MAXWELL:  The sacred age of innocence

12/31/1995 – Printed in the PERSPECTIVE section of the St Petersburg Times Newspaper

 

Except for a few dozen of the 2,450 residents of this textile community near the North Carolina border, probably no one has heard of 8-year-old Shawntell Taylor. I would not know her if I did not vacation here twice a year.

I am fortunate to know this little girl, the niece of one of my former colleagues. Short for her age and a little chubby, Shawntell is the classic tomboy, all of which account for some of her irresistible charm. Her big brown eyes twinkle with harmless mischief that needs no urging to erupt.

Each time I see her impish smile and hear her high-pitched giggle, I am reminded that we are born innocent and that we subsequently are corrupted by life’s hard knocks, by cruel experiences that devalue our worth as individuals.

Shawntell reminds me, too, that childhood should be a magical, carefree time that should last until nature determines that its season has ended. Too often, though, children endure experiences that force them to grow up too quickly, making them cynical adults who, in turn, rob their own children of their childhood.

On a recent visit, I watched Shawntell and two of her friends romp in a nearby field. Periodically, they would stop, kneel and pluck wildflowers. Then, Shawntell stopped and called me over.

“Look!” she said. “It’s a four-leaf clover.”

When was the last time I had thought of four-leaf clovers? Vaguely, I remembered a song I had learned about them during my own childhood. Unaccountably, I felt sad and happy at the same time.

“What are you going to do with it?” I asked.

“You’re supposed to put it between the pages of a Bible and when it gets flat, you make a wish,” she said.

She dashed toward me, her ponytail bobbing, and handed the clover to me. I put it in my shirt pocket. For the next hour or so, I helped the girls search for four-leaf clovers. We found dozens. When they tired of picking the clover, the girls ran to another field where the public works department had stored several huge concrete culverts. Here, they jumped from pipe to pipe.

And the object of this game? Trying not to slip and fall into the tall grasses and insects below. What struck me most were the game’s simplicity and its lack of competitiveness. They were doing what I see too little of in the inner-city neighborhoods where I grew up: Black kids playing innocent games and having wholesome fun without fear of being beat up or gunned down.

Shawntell and her closest friends _ April, Ashley, Eric, Rahfia, Shanna and Whitney _ have not become happy children by accident. All of them have loving parents and other relatives who clearly understand that childhood is sacred. As such, guardians do not blur the line between the world of children and that of adults.

Greta Taylor, Shawntell’s mother, for example, has set strict guidelines and has established high expectations for her daughter. “I don’t allow any tantrums,” Taylor says. “I tell Shawn: “Go away and get yourself together and cool off. Come back to me after you are calm, and I will talk to you.”‘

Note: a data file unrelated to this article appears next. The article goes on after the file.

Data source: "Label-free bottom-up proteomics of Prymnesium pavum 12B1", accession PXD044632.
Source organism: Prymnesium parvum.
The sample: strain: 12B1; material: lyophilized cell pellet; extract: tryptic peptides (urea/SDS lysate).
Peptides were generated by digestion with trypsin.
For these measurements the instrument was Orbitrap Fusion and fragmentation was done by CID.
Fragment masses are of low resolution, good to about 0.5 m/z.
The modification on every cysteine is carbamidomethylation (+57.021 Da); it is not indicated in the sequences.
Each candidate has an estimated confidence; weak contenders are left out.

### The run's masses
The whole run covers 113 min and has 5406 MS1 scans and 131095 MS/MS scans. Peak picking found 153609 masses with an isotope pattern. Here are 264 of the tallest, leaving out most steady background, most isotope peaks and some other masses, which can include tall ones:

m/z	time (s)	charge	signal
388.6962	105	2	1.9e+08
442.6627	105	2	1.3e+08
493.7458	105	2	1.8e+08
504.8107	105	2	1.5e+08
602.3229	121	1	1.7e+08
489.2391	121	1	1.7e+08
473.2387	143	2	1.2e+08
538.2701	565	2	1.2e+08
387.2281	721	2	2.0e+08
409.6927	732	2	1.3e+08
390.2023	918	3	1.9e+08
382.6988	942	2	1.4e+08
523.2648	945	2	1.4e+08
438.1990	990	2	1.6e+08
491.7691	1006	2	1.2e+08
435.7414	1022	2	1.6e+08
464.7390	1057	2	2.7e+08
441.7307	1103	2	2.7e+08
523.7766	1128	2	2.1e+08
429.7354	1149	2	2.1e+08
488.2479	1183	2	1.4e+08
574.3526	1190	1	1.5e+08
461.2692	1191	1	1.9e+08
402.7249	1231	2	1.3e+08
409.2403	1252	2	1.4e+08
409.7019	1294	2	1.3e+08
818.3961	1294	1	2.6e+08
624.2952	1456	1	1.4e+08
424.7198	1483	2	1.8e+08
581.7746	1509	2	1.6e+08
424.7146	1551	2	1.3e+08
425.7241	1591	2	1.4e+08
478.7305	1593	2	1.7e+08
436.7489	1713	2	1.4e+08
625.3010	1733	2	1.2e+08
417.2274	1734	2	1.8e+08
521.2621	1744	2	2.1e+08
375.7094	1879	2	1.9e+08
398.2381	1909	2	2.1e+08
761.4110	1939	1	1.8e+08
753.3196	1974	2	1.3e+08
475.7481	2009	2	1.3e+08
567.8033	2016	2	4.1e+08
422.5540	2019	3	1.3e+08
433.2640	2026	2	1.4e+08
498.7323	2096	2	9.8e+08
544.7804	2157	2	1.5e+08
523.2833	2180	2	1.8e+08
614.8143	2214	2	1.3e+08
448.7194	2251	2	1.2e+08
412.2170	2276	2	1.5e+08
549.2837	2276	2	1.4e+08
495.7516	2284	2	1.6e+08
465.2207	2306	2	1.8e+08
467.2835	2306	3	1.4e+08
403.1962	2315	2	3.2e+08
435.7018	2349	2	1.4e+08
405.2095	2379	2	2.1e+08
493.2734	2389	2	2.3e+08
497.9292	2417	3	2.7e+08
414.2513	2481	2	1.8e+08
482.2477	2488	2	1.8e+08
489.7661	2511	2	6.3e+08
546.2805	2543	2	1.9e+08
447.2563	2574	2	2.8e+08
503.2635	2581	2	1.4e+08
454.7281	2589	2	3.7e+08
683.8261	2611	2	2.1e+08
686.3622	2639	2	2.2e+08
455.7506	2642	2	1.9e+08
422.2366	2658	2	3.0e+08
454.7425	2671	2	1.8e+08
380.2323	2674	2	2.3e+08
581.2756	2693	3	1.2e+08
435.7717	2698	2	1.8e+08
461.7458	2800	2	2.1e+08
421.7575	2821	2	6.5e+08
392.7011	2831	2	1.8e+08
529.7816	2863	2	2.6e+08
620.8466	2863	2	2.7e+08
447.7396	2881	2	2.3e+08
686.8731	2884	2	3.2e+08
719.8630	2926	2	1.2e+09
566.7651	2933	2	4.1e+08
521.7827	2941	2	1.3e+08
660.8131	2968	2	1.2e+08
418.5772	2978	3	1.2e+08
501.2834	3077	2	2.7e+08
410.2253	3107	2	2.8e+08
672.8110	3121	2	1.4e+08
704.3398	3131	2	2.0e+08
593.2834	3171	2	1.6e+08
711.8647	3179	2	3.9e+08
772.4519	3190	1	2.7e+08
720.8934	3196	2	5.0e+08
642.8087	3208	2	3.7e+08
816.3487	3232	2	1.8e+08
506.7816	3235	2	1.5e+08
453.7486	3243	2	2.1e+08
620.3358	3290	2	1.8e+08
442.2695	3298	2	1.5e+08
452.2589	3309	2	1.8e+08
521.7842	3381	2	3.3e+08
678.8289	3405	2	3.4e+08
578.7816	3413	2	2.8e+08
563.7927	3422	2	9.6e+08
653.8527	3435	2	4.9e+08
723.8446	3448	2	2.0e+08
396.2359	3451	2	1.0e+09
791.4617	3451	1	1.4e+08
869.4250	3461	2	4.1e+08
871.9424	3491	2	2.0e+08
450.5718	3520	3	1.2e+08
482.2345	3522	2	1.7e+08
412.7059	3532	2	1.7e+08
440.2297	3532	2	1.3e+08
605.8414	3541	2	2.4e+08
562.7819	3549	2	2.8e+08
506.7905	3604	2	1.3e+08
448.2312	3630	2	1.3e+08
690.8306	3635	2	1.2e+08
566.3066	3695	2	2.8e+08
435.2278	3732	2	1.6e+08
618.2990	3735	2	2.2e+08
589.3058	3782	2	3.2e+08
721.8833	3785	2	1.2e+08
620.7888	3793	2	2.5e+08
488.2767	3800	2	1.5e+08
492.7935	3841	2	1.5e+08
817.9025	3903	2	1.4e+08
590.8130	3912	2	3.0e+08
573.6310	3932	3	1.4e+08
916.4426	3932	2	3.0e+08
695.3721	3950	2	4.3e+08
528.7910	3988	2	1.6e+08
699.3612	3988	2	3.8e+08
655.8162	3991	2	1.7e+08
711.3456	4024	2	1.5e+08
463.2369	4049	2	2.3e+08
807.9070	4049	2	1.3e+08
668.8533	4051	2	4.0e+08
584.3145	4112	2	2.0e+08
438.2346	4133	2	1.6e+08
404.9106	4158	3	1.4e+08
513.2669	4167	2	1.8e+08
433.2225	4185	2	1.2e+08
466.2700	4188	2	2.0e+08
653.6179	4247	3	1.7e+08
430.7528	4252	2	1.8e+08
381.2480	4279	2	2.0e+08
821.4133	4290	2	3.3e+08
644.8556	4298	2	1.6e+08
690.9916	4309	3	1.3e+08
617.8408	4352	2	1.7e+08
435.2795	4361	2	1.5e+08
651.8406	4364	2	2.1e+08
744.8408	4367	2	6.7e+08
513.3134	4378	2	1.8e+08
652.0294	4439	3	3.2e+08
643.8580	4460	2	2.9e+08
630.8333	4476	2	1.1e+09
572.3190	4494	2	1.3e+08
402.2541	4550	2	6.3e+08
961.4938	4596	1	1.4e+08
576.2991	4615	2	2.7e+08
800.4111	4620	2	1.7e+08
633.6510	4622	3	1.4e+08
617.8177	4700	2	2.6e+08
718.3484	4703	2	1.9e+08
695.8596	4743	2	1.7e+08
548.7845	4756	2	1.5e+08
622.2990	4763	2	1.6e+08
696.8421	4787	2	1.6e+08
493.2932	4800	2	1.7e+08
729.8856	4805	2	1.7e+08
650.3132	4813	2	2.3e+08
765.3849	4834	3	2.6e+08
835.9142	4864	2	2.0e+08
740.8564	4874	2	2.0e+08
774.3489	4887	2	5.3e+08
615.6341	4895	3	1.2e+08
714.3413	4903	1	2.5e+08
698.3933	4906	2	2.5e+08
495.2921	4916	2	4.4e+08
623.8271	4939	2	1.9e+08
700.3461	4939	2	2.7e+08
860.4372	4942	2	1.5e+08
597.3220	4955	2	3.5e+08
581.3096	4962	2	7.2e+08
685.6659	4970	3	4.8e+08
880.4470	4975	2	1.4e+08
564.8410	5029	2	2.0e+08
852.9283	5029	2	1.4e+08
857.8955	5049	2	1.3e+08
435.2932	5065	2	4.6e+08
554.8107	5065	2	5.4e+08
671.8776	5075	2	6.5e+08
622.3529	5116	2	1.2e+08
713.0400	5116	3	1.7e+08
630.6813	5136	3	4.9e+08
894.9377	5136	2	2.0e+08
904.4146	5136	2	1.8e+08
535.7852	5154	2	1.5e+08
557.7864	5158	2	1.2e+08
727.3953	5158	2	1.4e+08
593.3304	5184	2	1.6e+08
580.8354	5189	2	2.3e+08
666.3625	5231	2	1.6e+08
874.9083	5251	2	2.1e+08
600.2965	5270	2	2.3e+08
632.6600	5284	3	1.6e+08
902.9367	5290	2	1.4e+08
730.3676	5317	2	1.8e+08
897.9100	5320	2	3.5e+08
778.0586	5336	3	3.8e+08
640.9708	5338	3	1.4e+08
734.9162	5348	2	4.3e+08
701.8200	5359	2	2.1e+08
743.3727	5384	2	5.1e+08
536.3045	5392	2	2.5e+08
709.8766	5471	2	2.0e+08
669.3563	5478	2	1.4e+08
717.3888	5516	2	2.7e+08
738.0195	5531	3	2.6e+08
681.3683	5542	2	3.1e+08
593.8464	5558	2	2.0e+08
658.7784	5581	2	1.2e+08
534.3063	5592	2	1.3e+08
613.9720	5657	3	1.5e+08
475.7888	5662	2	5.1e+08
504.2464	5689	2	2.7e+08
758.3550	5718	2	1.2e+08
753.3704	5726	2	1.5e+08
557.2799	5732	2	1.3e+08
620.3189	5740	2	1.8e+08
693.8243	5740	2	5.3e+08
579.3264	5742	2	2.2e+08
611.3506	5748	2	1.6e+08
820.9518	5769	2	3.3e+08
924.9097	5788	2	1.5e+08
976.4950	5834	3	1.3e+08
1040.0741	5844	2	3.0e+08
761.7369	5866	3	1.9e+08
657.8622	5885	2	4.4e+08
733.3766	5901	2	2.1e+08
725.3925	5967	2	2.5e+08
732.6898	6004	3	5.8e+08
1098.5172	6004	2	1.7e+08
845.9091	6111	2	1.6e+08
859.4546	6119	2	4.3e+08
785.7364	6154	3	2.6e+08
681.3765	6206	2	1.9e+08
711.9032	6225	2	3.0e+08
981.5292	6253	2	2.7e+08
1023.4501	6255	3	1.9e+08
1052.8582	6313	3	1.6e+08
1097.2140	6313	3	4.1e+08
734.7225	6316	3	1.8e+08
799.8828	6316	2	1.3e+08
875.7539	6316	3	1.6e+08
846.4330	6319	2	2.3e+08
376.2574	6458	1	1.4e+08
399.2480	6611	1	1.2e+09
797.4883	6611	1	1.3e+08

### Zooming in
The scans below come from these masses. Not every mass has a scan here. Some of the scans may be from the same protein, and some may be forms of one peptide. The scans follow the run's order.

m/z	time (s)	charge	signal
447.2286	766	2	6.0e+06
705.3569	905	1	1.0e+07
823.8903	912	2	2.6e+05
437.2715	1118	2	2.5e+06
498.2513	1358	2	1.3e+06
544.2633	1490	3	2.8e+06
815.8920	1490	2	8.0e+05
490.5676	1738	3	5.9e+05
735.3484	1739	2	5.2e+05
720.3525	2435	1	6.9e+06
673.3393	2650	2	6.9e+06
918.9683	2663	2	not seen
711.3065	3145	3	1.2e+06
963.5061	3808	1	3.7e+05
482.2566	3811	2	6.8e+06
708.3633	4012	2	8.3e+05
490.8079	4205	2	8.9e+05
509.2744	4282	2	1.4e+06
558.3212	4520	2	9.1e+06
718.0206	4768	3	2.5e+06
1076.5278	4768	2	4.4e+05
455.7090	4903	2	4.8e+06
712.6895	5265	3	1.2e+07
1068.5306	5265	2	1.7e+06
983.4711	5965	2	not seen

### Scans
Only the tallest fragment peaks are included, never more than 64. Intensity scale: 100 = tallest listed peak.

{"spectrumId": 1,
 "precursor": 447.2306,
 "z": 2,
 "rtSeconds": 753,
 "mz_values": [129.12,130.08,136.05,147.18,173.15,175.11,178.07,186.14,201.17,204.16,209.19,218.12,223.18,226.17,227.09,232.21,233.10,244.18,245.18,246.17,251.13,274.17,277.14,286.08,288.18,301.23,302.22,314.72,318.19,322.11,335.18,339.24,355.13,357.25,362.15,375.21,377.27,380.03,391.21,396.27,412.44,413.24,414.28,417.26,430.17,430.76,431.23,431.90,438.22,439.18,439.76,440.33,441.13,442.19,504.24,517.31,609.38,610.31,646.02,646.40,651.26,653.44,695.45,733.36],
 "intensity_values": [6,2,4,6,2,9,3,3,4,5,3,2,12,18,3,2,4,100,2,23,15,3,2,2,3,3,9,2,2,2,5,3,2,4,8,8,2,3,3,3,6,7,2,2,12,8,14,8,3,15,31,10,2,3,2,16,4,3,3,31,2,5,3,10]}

This strategy works every time, with neither mother nor daughter feeling bitter.

“As the adult, I set the rules for Shawn to go by, and she pretty much accepts them,” Taylor says. “I consciously think of what childhood is. I believe that kids want structure. Shawn is persistent and wants to have her way, but she also wants guidance from adults.”

Taylor, 35, an inspector and packer for a local medicine bottle manufacturer, nurtures Shawntell’s innocence by keeping her away from drugs, violence and other forms of destructive behavior that many inner-city children in this age group take for granted. Although she has heard about it and has watched television movies in which it plays a major role, Shawntell has never seen crack in real life.

When Shawntell is not with her mother or an aunt, she is with her grandmother, 67-year-old Grace Hatcher, a cafeteria worker at Chase City Elementary, where the child is a third-grader. Hatcher, too, keeps Shawntell out of harm’s way, takes her to Sunday school and generally dotes over her granddaughter while administering the family’s special brand of tough love.

Each time I see Shawntell, I marvel at her sweet disposition, her well-adjusted personality and her ability to thoroughly enjoy small things. If she and her friends are not outside romping, riding bikes, playing stickball, throwing a boomerang, playing hide-and-seek or “just hollering,” as Shawntell says, they entertain themselves inside by playing Nintendo and telling ghost stories.

In a few days, I will return to St. Petersburg, where the lives of many young children are more precarious, where innocence can be a liability. I will think of Shawntell and her friends in this small town, where finding four-leaf clovers is a thrill _ where play is the work of children.